Road Test: Nissan Qashqai
Sharp new looks, plus added practicality should keep Qashqai buyers coming back, finds Martyn Collins.
SECTOR Crossover PRICE £23,535-£34,175 FUEL 40.2-44.5mpg CO2 143-158g/km
While the Qashqai is made by a Japanese company, it is more British than you might expect. After all it was designed in London, developed in Bedfordshire and is built at Nissan’s UK factory in Sunderland.
The original, and best-selling crossover since 2007, now moves into its third generation, gaining revised engines, new tech and a new version of the Alliance’s CMF-C architecture, which on top of being 60kg lighter, is also 35mm longer, 32mm wider and 10mm higher. That extra length is most noticeable in the back, where the additional 28mm of knee room is very welcome.
It also brings a new look. Like the Juke before it, the latest Qashqai gets the same family ‘V-motion’ grille, then there are the boomerang-style headlights and the distinctive air curtains in the front air dam. More sharp creases, a standard two-tone roof and 20-inch alloy wheels are key identifiers for the rest of the Qashqai’s new design.
The interior is marked out by increased use of soft-touch plastics and the 10.8-inch touchscreen and 12.3-inch TFT display for the instruments. Overall, quality is much improved – although it doesn’t feel much different from the outgoing car.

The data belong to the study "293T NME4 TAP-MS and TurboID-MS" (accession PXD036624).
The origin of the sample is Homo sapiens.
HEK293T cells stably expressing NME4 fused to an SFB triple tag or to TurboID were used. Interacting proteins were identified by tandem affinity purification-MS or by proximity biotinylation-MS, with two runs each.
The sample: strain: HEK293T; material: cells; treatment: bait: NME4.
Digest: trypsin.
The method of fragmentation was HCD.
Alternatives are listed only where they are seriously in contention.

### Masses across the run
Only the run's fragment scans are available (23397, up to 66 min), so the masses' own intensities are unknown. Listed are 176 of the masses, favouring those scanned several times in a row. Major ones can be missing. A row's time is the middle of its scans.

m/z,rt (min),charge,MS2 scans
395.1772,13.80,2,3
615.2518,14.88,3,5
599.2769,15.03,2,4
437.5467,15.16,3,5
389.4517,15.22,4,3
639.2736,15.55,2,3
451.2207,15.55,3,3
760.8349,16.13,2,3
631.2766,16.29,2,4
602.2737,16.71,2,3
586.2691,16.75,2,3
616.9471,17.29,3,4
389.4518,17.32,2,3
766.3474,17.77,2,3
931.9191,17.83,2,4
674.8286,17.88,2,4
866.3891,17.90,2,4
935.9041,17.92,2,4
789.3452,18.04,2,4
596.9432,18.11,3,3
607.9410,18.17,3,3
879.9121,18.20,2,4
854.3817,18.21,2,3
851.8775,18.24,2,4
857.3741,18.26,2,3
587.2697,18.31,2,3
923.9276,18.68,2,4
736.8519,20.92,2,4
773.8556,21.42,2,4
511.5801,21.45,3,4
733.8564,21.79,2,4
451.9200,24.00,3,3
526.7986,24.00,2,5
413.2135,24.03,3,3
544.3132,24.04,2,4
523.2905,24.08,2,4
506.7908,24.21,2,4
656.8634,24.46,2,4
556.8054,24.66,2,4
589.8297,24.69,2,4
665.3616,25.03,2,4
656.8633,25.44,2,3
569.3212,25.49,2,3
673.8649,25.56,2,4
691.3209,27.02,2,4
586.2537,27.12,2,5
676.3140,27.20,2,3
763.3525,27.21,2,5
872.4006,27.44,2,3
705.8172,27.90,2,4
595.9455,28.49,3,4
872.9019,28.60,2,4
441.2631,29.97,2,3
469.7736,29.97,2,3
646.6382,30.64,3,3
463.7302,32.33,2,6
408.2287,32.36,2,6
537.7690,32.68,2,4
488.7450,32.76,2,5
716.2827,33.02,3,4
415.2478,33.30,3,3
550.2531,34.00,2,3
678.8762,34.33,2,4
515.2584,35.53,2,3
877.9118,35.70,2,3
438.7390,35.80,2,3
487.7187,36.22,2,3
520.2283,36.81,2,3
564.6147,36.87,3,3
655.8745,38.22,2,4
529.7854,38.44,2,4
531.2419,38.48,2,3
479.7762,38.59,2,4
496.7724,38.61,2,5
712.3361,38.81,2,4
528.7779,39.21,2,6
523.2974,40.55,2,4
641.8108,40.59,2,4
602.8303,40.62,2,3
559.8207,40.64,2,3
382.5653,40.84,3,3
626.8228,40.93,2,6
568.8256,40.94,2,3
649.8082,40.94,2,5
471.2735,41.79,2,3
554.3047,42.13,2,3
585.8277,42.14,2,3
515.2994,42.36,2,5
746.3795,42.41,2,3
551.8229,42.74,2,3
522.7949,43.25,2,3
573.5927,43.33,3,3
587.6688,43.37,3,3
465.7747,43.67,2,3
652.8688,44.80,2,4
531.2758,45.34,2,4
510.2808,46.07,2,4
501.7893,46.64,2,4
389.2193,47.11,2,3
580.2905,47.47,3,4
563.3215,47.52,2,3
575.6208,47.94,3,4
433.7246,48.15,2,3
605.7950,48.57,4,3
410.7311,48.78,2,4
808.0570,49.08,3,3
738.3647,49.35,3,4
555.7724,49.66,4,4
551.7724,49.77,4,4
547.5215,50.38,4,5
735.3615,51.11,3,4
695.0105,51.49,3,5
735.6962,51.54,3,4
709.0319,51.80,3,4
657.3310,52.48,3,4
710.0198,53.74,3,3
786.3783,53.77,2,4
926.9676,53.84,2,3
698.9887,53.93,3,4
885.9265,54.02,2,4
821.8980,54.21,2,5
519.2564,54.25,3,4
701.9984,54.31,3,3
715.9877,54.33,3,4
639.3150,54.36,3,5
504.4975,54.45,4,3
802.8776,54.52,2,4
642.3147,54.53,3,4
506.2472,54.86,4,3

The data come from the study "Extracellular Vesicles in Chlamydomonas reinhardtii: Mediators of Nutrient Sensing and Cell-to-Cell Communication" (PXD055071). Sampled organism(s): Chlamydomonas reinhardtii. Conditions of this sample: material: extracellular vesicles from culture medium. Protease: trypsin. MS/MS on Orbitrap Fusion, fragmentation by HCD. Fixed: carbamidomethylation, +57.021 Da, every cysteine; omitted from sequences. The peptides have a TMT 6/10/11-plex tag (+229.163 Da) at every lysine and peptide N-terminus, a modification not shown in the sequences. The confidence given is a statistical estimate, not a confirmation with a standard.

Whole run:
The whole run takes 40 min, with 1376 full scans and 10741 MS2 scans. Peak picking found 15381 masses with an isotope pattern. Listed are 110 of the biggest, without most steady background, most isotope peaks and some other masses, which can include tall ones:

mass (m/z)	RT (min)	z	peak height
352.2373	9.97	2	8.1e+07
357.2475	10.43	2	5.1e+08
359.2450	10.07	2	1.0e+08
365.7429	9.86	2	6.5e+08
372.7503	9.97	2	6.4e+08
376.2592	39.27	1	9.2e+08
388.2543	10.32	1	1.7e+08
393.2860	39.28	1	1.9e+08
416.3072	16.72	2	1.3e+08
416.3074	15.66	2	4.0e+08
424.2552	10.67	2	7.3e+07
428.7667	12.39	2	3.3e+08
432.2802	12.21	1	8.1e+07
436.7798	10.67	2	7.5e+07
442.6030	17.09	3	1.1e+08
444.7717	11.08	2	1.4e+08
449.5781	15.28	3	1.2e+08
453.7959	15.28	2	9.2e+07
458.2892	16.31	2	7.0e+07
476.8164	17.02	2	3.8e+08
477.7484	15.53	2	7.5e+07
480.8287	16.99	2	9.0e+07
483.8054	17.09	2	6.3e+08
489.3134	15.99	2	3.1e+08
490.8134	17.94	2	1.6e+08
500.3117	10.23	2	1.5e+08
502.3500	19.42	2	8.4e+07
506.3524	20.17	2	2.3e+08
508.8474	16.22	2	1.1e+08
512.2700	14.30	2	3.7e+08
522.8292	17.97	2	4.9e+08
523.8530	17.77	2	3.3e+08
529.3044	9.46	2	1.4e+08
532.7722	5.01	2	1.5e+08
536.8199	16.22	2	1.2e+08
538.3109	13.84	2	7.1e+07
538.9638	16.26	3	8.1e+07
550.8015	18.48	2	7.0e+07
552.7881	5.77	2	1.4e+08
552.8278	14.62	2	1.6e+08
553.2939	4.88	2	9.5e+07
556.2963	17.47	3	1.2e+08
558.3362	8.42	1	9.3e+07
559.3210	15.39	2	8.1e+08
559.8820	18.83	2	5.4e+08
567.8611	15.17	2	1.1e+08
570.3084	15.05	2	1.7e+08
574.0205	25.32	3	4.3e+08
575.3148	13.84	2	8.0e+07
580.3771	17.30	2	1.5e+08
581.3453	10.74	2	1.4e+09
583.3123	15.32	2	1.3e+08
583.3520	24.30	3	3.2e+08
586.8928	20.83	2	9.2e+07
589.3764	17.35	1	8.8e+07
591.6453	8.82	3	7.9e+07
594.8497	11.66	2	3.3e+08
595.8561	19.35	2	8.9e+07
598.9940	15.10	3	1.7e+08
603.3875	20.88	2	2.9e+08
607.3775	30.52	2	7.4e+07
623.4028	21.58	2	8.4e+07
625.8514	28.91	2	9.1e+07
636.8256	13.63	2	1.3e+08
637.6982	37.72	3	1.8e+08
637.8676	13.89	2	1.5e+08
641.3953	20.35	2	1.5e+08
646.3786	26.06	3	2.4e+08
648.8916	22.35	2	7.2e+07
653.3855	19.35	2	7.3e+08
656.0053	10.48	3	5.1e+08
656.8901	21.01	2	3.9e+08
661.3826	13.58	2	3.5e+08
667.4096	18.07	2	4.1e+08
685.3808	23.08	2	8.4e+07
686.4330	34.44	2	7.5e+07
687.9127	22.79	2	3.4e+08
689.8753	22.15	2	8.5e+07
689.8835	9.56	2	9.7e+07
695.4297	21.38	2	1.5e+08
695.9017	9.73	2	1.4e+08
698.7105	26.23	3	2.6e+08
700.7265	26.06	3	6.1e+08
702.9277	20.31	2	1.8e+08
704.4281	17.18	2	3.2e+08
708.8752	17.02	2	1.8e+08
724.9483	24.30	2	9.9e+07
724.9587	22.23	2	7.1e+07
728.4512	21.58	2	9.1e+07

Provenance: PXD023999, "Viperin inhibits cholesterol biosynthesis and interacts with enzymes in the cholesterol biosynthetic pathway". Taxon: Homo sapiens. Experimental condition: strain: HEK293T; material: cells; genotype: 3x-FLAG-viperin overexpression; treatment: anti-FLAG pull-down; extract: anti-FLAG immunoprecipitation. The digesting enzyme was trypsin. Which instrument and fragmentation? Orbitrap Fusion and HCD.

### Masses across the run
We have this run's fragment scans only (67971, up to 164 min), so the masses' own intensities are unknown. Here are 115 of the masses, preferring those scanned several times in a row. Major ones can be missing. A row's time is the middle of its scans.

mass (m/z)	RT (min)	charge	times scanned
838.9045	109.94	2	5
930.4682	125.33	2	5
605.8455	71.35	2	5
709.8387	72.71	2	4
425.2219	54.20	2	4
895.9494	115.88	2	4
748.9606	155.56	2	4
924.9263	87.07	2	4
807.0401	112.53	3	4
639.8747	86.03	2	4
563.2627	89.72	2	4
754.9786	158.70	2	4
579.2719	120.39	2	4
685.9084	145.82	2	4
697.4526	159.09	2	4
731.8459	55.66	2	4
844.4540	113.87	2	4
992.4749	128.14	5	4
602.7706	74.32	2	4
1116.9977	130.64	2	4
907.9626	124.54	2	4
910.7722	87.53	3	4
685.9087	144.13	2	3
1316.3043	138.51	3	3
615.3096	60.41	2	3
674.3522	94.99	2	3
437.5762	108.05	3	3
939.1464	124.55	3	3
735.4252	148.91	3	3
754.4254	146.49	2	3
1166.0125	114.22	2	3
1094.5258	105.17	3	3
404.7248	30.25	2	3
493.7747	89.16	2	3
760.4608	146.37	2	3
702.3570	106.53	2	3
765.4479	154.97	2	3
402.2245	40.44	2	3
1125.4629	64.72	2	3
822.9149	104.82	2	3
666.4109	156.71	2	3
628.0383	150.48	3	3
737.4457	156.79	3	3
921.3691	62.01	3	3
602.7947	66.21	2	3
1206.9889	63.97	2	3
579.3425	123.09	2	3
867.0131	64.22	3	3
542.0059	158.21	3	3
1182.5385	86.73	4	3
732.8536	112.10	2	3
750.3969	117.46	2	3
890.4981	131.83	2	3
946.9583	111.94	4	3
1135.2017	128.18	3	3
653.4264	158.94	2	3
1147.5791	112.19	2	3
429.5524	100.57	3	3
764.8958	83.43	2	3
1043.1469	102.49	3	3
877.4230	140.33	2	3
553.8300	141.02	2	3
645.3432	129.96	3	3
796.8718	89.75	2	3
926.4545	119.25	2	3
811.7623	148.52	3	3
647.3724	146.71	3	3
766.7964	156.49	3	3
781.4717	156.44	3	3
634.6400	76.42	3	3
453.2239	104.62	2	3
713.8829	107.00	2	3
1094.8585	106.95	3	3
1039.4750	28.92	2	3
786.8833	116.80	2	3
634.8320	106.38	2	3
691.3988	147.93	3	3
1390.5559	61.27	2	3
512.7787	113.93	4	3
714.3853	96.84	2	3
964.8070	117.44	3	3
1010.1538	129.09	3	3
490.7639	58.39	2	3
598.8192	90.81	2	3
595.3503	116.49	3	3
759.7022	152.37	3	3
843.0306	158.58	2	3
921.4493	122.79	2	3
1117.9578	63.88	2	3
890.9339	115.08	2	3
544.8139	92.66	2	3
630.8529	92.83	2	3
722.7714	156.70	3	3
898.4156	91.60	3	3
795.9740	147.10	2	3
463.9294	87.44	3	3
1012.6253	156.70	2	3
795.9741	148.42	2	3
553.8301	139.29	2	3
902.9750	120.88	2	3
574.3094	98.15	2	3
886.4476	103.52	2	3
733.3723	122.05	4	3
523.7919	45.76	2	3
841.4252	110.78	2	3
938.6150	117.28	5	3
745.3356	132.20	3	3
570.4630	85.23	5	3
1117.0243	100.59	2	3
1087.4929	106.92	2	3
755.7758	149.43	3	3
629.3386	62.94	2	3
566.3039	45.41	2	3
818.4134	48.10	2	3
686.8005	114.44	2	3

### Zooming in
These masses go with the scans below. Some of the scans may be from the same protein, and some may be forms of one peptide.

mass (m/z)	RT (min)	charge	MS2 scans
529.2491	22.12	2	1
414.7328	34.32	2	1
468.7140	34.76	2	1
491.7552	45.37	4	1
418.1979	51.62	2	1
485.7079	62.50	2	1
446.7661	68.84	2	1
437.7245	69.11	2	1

Nissan has also listened to feedback from current Qashqai owners in the design of the third-generation car. This can be seen in the rear doors – which open wider – and the extra lights in the 480-litre boot.
Overall, the new Qashqai has a comfortable driving position and a well-laid-out, well-equipped interior – there’s a massive list of standard safety equipment alone – with welcome physical buttons and rotary dials, rather than confusing extra screens on the touchscreen menu.
Despite the all-new exterior and interior, engine line-up will stick with the familiar 1.3-litre DIG-T turbocharged petrol engine – available in 138 and 156hp versions and with 12V mild hybrid assistance – until Nissan’s innovative 187hp, 1.5-litre e-Power full hybrid petrol is available later this year.
We got to drive manual and Xtronic CVT automatic versions of the 156hp petrol, in Tekna and Tekna+ trims respectively. First up was the manual Tekna, with combined fuel consumption of 44.5mpg and 145g/km emissions. Despite the added torque from the small electric motor, this engine feels a bit flat until you get past 2,000rpm. Happy to be revved, but it does get coarser the harder you work it – so is at its best in the mid-range.
The six-speed manual is slick enough, although it seemed to surge between gears, making smoother changes harder than they should have been.
Next, we drove the Tekna+ automatic, which gets 20-inch alloy wheels as standard and has a combined fuel consumption of 40.2mpg and 158g/km emissions. It’s a smoother and more refined combination, but it has to be worked harder to perform.
This Qashqai’s steering is far keener and more precise than before and the handling is tidy. The ride is firm – especially on the largest 20-inch wheels – but no worse thanks to the use of more sophisticated multi-link rear suspension.
Better-looking, with higher levels of standard equipment and it’s keener to drive. The original crossover should keep its crown, despite keen rivals.
Key Fleet Model: Tekna DiG-T 156 mild hybrid
Strengths: Good to drive, more practical than before
Weaknesses: Firm ride, no hybrid version yet
Fleet World Star Rating